To see the cards themselves, check out this Card list for the Trouble with Tribbles expansion set.
PICTURE: The red in the background isn't the usual Klingon red, since it's from Quark's bar, but it still works. Tumek looks a bit odd in that light, overwhelmed by the bright color, but he is in his waning years, so that's perhaps appropriate. A distinctive 3.3.
LORE: Mostly sticking to events from "The House of Quark", though the word "longtime" is proven in "Looking for Par'mach...". I find no flaws here, nor any fireworks. A 3.1.
TREK SENSE: An elder, not a warrior, he merits the Civilian classification. We saw him conduct a couple of Klingon rituals, and on one occasion even acted as a sort of "justice of the peace", which bears out the Law and the Honor. Science and Exobiology are less obvious though. Is that what he used to do before becoming an old man? Sometimes I think that any association with an alien species (like the Ferengi, in this case) is seen as enough reason for slapping Exobiology on a personnel. I happen to disagree with that one. Not wholly satisfying then. The special download may seem reversed, with the attendant downloading the mistress. This scheme is also used on Anya, Kerla and Sarish Rez, the justification being that the secretary/bodyguard is in charge of the other personnel's schedule, so that it's really, in this case, Grilka who goes where Tumek tells her to (based on original orders from her, of course). Tumek's great Integrity was shown again in again, in his loyalty, but also his respect for Quark and Worf. His Cunning is wisdom as much as standard smarts, and his Strength is high despite his age, a Klingon trait. A couple of skills from left field keep this one at 3.
STOCKABILITY: An obvious addition to any Klingon deck that makes use of Quark Son of Keldar to take advantage of certain Rules of Acquisition (often in a Greed/Treachery deck), he'll be able to download Grilka and her attribute boosts to Quark if she isn't in play yet. In a standard Klingon Honor deck, well, he has the skill, and can download an Honor x2 personnel to add to it. Furthermore, he's a Law personnel, something that doesn't grow on trees, even if the Klingons are generally well served in that area. CIVILIAN isn't much (except at a Colony), but a second classification, SCIENCE, is excellent, and Exobiology is also good against dilemmas (not to mention the Klingons' fair share of Exobiology missions). Very good attributes too. I'll have to give him a 3.5.
TOTAL: 12.9 (64.5%) A bit above average (but not in his prime).
PICTURE: The Terok Nor Jem'Hadar are funny because they're just sitting around Quark's, presumably not buying anything. Varat'idan has that creepy look Quark was always complaining about. The background is unintrusive, though perhaps a little dull, and blurriness is a factor. Still a good "typical" station Jem'Hadar at 3.3.
LORE: Universality, rank, posting... That's all standard stuff. The note on the type of training he's gone through is an interesting light at the end of a pretty ordinary tunnel. A 3.
TREK SENSE: Varat'idan's got everything we'd expect from a typical Jem'Hadar soldier, including Security and all the proper icons. Jem'Hadar are bred to be useful, so we shouldn't be surprised to find a space and a planet skill, but what do they have to do with soldiering? Perhaps the key here is in those station drills. The station is in the Denorios Belt, with a (mined) wormhole really close by, so Astrophysics may well be of use if Varat'idan has to rush to an Attack Ship. As for Geology, well, Terok Nor is an old mining station. Perhaps knowing all the little corners of the station could be part of the skill. Overreaching? Only a little. Integrity shows loyalty, but no special courage (he's only made it to Fifth). Cunning's high to account for his skills, all in separate, and no doubt complex, fields. Strength may be low for a Jem'Hadar, but remember that a guy like Ben Sisko was a match for the Jemmie "extras". It's a card that requires justification for a lot of elements, but we do manage to get there eventually. A 3.3.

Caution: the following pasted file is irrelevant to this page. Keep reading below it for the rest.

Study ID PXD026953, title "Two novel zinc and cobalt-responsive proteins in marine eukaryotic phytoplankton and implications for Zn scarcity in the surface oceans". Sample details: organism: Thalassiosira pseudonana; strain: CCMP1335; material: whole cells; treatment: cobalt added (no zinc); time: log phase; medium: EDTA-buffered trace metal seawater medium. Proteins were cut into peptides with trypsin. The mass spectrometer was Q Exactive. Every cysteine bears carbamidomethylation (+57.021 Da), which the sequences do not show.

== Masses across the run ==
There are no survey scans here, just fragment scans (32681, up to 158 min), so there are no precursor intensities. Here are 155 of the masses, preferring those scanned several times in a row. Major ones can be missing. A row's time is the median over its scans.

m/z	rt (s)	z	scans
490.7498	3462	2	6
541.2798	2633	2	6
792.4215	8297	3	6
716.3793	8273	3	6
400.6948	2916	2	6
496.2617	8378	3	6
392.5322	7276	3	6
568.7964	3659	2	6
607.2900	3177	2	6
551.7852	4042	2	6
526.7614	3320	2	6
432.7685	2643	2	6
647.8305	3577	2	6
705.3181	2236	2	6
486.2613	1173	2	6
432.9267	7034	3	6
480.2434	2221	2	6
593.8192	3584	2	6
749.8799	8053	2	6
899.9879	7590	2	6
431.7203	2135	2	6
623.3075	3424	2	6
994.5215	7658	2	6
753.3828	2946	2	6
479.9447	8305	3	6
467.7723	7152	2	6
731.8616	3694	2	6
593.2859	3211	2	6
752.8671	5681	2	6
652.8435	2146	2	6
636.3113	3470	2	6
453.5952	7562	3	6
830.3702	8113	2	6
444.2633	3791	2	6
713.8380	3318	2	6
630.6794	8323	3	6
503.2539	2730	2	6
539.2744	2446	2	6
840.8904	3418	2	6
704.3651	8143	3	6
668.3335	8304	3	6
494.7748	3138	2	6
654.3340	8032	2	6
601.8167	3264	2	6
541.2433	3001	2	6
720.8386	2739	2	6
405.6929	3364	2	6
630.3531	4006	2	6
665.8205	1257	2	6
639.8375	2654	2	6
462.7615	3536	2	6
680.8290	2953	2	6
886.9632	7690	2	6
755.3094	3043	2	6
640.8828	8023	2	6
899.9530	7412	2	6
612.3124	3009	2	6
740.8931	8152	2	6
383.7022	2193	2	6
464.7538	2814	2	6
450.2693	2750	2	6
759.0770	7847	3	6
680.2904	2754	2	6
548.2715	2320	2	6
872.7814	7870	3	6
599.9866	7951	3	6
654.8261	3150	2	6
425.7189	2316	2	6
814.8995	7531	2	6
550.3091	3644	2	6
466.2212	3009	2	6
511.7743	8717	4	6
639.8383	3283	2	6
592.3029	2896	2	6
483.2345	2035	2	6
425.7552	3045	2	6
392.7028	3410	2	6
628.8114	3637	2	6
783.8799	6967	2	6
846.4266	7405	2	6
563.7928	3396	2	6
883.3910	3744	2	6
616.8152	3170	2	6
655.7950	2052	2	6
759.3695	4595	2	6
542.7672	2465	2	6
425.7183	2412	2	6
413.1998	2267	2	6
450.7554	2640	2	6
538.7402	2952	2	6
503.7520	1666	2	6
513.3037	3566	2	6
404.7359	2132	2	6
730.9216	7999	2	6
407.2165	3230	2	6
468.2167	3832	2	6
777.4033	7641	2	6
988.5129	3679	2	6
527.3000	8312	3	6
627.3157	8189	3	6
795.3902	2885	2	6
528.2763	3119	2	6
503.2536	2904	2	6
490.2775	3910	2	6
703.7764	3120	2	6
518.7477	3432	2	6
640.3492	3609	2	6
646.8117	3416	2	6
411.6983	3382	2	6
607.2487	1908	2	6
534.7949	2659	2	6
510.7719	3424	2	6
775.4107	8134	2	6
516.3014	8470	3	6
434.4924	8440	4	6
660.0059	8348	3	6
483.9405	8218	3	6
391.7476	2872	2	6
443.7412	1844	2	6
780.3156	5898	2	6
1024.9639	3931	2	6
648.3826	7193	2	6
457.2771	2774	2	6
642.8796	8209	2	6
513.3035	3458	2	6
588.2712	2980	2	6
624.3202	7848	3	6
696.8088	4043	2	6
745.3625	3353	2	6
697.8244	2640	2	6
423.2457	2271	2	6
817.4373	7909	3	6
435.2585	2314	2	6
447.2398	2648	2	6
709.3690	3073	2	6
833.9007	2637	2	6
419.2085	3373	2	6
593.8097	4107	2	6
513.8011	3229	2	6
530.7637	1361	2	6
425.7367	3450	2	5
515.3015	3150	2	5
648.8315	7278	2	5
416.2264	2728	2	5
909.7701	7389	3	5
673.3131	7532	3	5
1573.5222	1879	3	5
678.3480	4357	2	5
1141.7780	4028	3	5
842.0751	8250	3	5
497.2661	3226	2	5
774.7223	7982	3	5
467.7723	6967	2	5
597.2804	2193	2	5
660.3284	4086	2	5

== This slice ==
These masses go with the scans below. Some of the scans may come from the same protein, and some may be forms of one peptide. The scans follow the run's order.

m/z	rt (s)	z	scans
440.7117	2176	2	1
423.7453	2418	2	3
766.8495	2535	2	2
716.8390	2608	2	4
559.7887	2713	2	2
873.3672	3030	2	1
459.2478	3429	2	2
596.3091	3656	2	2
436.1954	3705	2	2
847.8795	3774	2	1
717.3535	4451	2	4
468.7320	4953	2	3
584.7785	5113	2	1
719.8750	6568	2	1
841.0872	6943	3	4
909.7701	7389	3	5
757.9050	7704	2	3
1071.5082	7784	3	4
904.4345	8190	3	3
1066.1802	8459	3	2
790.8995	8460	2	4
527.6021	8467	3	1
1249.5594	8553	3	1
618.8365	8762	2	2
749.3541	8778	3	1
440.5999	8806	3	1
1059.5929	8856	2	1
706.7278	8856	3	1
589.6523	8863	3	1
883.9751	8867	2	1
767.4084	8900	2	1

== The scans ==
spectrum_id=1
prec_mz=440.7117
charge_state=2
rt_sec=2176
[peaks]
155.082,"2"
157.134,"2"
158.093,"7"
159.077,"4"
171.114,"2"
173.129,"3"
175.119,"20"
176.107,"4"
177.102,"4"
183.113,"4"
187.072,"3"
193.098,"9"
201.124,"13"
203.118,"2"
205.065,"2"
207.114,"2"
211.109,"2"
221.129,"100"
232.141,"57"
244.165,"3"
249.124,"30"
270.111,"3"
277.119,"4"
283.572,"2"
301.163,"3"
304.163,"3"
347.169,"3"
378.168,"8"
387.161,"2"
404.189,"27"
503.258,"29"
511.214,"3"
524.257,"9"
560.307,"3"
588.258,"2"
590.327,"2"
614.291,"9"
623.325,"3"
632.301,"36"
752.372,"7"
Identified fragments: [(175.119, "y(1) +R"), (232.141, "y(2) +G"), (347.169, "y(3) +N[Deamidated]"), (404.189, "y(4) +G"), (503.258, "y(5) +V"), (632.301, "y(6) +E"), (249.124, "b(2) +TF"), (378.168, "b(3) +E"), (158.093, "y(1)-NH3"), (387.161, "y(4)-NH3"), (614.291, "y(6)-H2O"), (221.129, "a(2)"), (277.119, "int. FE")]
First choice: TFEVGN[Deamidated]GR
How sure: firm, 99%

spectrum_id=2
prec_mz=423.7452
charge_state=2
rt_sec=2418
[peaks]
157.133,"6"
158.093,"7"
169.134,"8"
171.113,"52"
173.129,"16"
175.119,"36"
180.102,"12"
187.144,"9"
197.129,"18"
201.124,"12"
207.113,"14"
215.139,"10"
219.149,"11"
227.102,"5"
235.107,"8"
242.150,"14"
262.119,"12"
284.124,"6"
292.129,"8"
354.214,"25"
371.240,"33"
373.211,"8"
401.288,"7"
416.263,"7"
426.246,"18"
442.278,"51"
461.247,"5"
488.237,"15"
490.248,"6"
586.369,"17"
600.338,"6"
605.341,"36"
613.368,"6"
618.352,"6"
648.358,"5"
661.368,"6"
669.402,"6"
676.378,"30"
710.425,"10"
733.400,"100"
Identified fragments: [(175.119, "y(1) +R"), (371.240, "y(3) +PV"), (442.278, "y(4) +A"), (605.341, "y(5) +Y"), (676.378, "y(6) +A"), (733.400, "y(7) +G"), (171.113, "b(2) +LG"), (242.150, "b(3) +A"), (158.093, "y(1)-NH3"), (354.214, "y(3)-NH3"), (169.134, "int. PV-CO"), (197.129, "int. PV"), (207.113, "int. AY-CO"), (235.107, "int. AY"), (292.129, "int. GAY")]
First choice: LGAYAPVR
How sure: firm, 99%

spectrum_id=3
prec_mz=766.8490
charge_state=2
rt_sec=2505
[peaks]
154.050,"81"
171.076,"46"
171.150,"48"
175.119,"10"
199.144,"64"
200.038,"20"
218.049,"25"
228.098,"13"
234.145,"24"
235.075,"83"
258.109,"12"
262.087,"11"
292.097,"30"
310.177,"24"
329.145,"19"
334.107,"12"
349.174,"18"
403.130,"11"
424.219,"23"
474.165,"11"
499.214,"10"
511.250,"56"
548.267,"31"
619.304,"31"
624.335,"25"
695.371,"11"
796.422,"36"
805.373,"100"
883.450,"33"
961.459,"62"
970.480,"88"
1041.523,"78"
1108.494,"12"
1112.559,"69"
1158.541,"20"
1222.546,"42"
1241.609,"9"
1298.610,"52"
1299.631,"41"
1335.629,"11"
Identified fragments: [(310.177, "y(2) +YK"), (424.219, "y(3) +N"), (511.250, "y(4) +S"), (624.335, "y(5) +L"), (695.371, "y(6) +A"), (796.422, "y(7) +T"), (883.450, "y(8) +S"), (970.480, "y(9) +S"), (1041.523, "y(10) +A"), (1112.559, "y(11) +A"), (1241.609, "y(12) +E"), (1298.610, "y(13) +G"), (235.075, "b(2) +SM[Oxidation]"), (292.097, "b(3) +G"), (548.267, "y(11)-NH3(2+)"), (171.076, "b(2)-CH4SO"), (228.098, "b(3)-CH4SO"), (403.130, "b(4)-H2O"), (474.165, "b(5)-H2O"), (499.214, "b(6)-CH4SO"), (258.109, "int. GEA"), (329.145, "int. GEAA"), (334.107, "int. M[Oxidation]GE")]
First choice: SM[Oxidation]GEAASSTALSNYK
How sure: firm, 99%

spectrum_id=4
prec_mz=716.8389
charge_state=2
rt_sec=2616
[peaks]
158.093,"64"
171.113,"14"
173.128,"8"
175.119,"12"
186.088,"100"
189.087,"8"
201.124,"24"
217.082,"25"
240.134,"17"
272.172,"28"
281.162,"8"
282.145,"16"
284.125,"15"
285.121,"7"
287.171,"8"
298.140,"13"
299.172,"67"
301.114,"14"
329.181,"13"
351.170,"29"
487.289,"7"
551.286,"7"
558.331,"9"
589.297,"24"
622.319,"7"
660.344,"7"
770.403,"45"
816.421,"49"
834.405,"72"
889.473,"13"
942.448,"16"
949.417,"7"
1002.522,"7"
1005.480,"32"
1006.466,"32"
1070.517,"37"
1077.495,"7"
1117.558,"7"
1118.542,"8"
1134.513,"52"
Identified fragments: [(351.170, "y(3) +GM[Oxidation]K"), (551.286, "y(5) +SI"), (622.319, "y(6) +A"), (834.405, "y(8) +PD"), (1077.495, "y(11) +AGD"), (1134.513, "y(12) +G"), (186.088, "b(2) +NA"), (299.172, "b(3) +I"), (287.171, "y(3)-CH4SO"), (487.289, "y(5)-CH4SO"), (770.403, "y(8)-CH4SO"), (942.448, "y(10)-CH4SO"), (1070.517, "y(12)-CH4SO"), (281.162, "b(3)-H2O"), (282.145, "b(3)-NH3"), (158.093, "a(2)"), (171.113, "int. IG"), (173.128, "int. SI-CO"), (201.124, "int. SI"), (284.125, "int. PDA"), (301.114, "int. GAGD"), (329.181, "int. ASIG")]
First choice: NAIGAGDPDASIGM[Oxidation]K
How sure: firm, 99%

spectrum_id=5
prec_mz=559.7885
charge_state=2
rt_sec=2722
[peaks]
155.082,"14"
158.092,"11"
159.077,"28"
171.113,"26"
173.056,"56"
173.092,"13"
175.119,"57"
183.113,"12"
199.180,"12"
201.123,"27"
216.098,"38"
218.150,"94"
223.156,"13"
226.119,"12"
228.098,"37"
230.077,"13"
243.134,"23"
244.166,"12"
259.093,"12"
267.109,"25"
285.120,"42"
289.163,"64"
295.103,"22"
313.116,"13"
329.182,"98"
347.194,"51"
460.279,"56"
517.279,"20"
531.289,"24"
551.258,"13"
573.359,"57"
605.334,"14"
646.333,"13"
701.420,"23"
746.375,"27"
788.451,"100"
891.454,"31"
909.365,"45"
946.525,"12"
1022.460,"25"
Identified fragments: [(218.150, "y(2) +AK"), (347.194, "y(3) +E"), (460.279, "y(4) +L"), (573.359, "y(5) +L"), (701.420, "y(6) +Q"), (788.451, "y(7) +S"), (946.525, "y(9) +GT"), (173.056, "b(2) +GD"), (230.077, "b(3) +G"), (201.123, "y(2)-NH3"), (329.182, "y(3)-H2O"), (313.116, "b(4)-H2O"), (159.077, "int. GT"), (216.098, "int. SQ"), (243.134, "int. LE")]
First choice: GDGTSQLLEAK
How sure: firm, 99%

STOCKABILITY: The Dominion is surprisingly low on Geology, and by being a support personnel, Varat'idan can report/download a little faster than either Duran'adar, Inglatu or Ornithar, the other universal Geologists. Sure, you could use Defend Homeworld to grab the other Jem'Hadar, but it's just Geology, people, don't go wasting card resources on little universals. Assign Support Personnel is just what the doctor ordered. Astrophysics is more common, but no less useful against either dilemmas or at mission attempts. Two good skills, a classification that sees a lot of use in Dominion decks, and no real flaws in the attributes. Lower Decks puts him over the top, as does HQ: War Room. Designed to fill a hole in the skill pool, he gets 3.5.
TOTAL: 13.1 (65.5%) And a bad tipper too.
PICTURE: Though the background is unbalanced, the battle plans on the left help sell him as a tactician. Nothing too particular otherwise. A competent 3.3.
LORE: Being a general helps, of course, and the rest hammers in that he was present at the last battle with the Dominion in the final DS9 episode. Good, if again, nothing too interesting. A 3.3.
TREK SENSE: A General is an Officer with a Command icon, to be sure, but I am suprised not to find Leadership among his skills. Security is what makes him a good tactician, and by coordinating his fleet, knowing its ships and captains as well as he does, he actually helps their attributes. It's a fleet of D'deridex-class vessels, so nothing else counts, though of course, it's hard to believe the ship/commander pairs in the game are all actually in the fleet that made the run on Cardassia. Then again, the entire game is built on the idea that characters from disparate storylines would find themselves working together, so forget I said anything. I think the Captain's Log boost works just fine. The two other skills are iffy, however. Transporter Skill might be there because the Romulans were planning on landing troops on Cardassia. Fair enough. Archaeology... An apparent hobby of his, and thrown in without any justification here. Integrity is high for a Romulan, but by this point, they were working with the good guys, and he did respect the alliance. Cunning is high because of his tactical mind. The relatively high Strength is a Romulan biological trait, and it's not too high because he's something of a desk-hugger now. One stray skill, but that's enough to drop him to 3.4.